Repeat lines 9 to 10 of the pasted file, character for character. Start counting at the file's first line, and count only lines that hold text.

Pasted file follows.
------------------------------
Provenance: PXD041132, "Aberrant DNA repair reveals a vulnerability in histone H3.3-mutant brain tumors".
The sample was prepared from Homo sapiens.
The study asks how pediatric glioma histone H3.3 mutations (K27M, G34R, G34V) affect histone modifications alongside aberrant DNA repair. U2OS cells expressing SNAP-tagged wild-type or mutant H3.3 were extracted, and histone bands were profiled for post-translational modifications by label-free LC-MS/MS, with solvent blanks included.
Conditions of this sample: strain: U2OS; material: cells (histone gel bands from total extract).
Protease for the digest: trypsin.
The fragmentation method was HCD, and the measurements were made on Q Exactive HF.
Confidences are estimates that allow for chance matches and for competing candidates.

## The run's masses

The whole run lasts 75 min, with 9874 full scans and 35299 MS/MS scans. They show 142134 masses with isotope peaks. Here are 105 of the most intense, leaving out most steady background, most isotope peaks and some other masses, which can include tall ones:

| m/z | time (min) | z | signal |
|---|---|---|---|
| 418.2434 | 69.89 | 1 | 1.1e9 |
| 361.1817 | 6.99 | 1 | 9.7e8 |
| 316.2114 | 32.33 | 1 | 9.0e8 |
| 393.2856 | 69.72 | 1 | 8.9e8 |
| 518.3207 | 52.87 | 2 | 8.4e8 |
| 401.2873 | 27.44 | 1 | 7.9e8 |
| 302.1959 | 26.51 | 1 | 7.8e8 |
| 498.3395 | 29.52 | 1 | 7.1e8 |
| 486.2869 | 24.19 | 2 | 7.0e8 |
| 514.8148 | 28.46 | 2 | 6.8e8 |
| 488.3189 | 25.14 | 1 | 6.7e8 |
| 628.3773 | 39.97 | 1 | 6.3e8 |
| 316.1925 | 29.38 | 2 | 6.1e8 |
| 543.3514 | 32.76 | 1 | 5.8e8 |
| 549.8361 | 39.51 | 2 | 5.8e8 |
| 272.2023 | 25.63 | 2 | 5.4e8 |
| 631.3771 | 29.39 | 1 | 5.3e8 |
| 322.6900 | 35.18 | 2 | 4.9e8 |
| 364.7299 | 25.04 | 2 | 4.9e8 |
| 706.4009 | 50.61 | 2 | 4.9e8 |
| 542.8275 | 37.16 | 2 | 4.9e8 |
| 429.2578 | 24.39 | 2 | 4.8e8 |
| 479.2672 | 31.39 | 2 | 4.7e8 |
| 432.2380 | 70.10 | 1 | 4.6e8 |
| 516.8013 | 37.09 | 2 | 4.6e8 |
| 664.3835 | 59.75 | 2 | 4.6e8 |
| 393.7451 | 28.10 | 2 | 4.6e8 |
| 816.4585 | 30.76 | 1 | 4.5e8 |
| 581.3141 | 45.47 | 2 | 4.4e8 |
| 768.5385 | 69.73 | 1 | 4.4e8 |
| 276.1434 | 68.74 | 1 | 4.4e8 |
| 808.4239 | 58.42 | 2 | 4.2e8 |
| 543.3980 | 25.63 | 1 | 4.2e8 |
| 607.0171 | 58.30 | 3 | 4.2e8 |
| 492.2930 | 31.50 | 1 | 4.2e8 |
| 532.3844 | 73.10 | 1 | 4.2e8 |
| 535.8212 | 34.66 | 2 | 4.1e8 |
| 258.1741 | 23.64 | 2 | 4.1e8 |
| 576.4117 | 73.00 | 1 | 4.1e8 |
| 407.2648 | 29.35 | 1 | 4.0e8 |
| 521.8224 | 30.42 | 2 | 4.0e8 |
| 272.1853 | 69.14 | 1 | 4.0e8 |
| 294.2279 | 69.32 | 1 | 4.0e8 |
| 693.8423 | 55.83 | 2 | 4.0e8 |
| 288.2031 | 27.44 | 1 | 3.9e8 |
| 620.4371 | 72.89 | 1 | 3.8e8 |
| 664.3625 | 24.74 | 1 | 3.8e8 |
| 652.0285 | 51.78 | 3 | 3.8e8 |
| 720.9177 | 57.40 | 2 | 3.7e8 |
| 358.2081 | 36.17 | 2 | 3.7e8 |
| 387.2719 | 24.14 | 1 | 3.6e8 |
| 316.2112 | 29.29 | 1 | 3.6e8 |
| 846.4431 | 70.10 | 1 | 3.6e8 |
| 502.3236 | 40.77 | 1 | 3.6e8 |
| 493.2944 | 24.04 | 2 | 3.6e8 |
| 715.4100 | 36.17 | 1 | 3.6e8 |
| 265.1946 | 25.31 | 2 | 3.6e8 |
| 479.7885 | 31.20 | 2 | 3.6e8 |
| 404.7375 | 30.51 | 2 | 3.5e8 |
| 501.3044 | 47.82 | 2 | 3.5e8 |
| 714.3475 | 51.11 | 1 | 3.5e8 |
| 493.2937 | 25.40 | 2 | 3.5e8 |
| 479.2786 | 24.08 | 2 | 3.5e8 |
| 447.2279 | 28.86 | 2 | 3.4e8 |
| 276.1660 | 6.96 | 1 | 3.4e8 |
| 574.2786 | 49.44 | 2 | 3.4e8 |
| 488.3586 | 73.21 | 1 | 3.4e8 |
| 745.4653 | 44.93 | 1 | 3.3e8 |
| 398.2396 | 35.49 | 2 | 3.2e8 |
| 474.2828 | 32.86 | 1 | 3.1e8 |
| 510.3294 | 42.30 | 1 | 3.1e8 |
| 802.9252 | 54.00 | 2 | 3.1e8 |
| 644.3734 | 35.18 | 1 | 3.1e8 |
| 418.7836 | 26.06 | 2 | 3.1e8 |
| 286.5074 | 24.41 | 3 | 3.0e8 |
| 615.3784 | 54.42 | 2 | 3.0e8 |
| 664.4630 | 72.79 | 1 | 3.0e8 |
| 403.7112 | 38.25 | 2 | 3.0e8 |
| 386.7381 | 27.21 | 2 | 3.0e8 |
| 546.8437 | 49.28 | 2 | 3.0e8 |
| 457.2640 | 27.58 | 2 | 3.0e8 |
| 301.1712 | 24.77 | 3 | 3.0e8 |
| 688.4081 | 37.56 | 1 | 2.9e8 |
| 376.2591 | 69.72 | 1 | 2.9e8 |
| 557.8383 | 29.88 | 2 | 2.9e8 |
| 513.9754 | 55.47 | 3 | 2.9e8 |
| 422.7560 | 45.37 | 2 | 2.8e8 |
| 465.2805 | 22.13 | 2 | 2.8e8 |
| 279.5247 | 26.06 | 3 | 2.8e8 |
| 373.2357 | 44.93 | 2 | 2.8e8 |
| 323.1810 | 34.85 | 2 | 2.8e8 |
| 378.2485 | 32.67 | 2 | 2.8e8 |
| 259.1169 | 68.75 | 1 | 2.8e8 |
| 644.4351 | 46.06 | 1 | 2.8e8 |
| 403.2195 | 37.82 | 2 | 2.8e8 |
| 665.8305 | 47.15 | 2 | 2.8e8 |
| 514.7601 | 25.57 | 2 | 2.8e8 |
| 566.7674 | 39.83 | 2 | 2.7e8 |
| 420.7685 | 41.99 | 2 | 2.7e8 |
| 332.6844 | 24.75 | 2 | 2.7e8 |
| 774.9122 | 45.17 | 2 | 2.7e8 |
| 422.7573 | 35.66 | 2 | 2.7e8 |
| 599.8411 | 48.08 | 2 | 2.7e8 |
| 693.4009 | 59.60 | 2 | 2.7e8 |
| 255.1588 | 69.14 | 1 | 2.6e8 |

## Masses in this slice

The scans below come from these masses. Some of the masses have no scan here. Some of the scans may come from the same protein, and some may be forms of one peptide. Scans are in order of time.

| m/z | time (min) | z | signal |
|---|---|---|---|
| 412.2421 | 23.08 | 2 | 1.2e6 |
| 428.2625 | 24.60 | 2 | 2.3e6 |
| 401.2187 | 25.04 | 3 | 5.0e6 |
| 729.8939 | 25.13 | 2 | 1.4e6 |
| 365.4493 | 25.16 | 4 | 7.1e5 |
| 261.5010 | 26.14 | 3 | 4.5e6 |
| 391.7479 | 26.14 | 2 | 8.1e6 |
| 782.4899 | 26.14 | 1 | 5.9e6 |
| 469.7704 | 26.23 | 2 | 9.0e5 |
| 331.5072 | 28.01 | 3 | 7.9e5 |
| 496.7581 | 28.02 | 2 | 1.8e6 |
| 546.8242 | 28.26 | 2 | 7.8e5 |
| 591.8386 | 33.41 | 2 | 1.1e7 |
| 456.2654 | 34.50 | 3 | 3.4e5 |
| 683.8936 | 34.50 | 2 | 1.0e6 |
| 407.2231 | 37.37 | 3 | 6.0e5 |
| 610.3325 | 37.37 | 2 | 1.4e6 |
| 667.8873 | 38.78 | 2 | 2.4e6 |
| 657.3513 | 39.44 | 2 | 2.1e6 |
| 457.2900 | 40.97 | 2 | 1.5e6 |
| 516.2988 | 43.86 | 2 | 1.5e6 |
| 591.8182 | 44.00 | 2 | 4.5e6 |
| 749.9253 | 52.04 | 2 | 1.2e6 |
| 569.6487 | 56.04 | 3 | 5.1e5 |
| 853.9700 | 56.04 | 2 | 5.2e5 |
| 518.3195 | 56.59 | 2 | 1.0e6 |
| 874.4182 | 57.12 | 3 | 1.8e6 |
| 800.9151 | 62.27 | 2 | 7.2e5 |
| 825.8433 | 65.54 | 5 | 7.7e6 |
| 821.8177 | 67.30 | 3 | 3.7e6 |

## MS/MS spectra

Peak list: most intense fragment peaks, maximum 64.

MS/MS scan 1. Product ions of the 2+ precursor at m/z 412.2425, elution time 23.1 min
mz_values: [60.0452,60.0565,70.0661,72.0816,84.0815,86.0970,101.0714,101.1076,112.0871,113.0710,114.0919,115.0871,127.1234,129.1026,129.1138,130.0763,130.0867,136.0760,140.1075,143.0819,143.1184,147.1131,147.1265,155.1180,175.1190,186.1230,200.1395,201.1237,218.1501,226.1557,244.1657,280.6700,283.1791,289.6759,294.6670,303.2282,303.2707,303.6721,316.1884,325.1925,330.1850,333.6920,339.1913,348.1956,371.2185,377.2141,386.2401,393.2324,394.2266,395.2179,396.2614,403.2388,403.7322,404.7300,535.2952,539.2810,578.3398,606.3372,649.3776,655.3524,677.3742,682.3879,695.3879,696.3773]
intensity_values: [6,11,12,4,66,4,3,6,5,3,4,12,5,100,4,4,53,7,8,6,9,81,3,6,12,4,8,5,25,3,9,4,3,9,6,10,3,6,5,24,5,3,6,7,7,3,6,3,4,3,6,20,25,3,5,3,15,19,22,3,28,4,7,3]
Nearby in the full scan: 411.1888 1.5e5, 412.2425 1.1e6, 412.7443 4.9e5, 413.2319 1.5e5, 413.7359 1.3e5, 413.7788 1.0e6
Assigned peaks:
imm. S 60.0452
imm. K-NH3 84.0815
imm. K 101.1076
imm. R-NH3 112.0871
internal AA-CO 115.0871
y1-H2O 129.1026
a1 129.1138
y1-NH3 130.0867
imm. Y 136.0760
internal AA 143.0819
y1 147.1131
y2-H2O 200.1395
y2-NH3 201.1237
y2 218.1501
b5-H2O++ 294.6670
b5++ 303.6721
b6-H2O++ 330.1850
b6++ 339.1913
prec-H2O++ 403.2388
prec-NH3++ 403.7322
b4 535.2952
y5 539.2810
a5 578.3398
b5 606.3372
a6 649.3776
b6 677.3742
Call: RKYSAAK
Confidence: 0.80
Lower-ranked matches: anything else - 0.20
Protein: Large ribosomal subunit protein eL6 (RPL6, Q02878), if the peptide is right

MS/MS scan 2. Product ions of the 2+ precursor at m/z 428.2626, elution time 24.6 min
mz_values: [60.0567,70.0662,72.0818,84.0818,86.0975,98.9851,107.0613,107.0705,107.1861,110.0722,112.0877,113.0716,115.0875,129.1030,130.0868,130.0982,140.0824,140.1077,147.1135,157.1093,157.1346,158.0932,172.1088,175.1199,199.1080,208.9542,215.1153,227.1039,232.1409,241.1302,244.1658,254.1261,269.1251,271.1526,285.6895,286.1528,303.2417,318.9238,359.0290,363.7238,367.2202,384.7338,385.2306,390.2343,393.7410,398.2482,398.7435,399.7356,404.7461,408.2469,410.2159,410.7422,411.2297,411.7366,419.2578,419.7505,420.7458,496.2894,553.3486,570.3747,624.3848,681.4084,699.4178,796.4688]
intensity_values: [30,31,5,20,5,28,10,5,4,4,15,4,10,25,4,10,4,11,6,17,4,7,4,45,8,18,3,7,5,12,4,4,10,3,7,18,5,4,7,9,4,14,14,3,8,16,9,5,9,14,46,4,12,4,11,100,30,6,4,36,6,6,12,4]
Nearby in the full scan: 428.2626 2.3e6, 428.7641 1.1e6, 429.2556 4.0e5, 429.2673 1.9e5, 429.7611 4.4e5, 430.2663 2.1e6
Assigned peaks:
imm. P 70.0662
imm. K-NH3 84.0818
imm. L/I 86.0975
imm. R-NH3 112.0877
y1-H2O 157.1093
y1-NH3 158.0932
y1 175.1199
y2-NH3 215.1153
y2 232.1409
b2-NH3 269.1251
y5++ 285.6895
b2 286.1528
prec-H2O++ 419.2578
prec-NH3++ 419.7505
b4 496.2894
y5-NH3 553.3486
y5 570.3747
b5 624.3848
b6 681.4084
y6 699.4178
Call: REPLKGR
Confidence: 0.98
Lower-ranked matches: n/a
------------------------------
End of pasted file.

The whole run lasts 75 min, with 9874 full scans and 35299 MS/MS scans. They show 142134 masses with isotope peaks. Here are 105 of the most intense, leaving out most steady background, most isotope peaks and some other masses, which can include tall ones:

| m/z | time (min) | z | signal |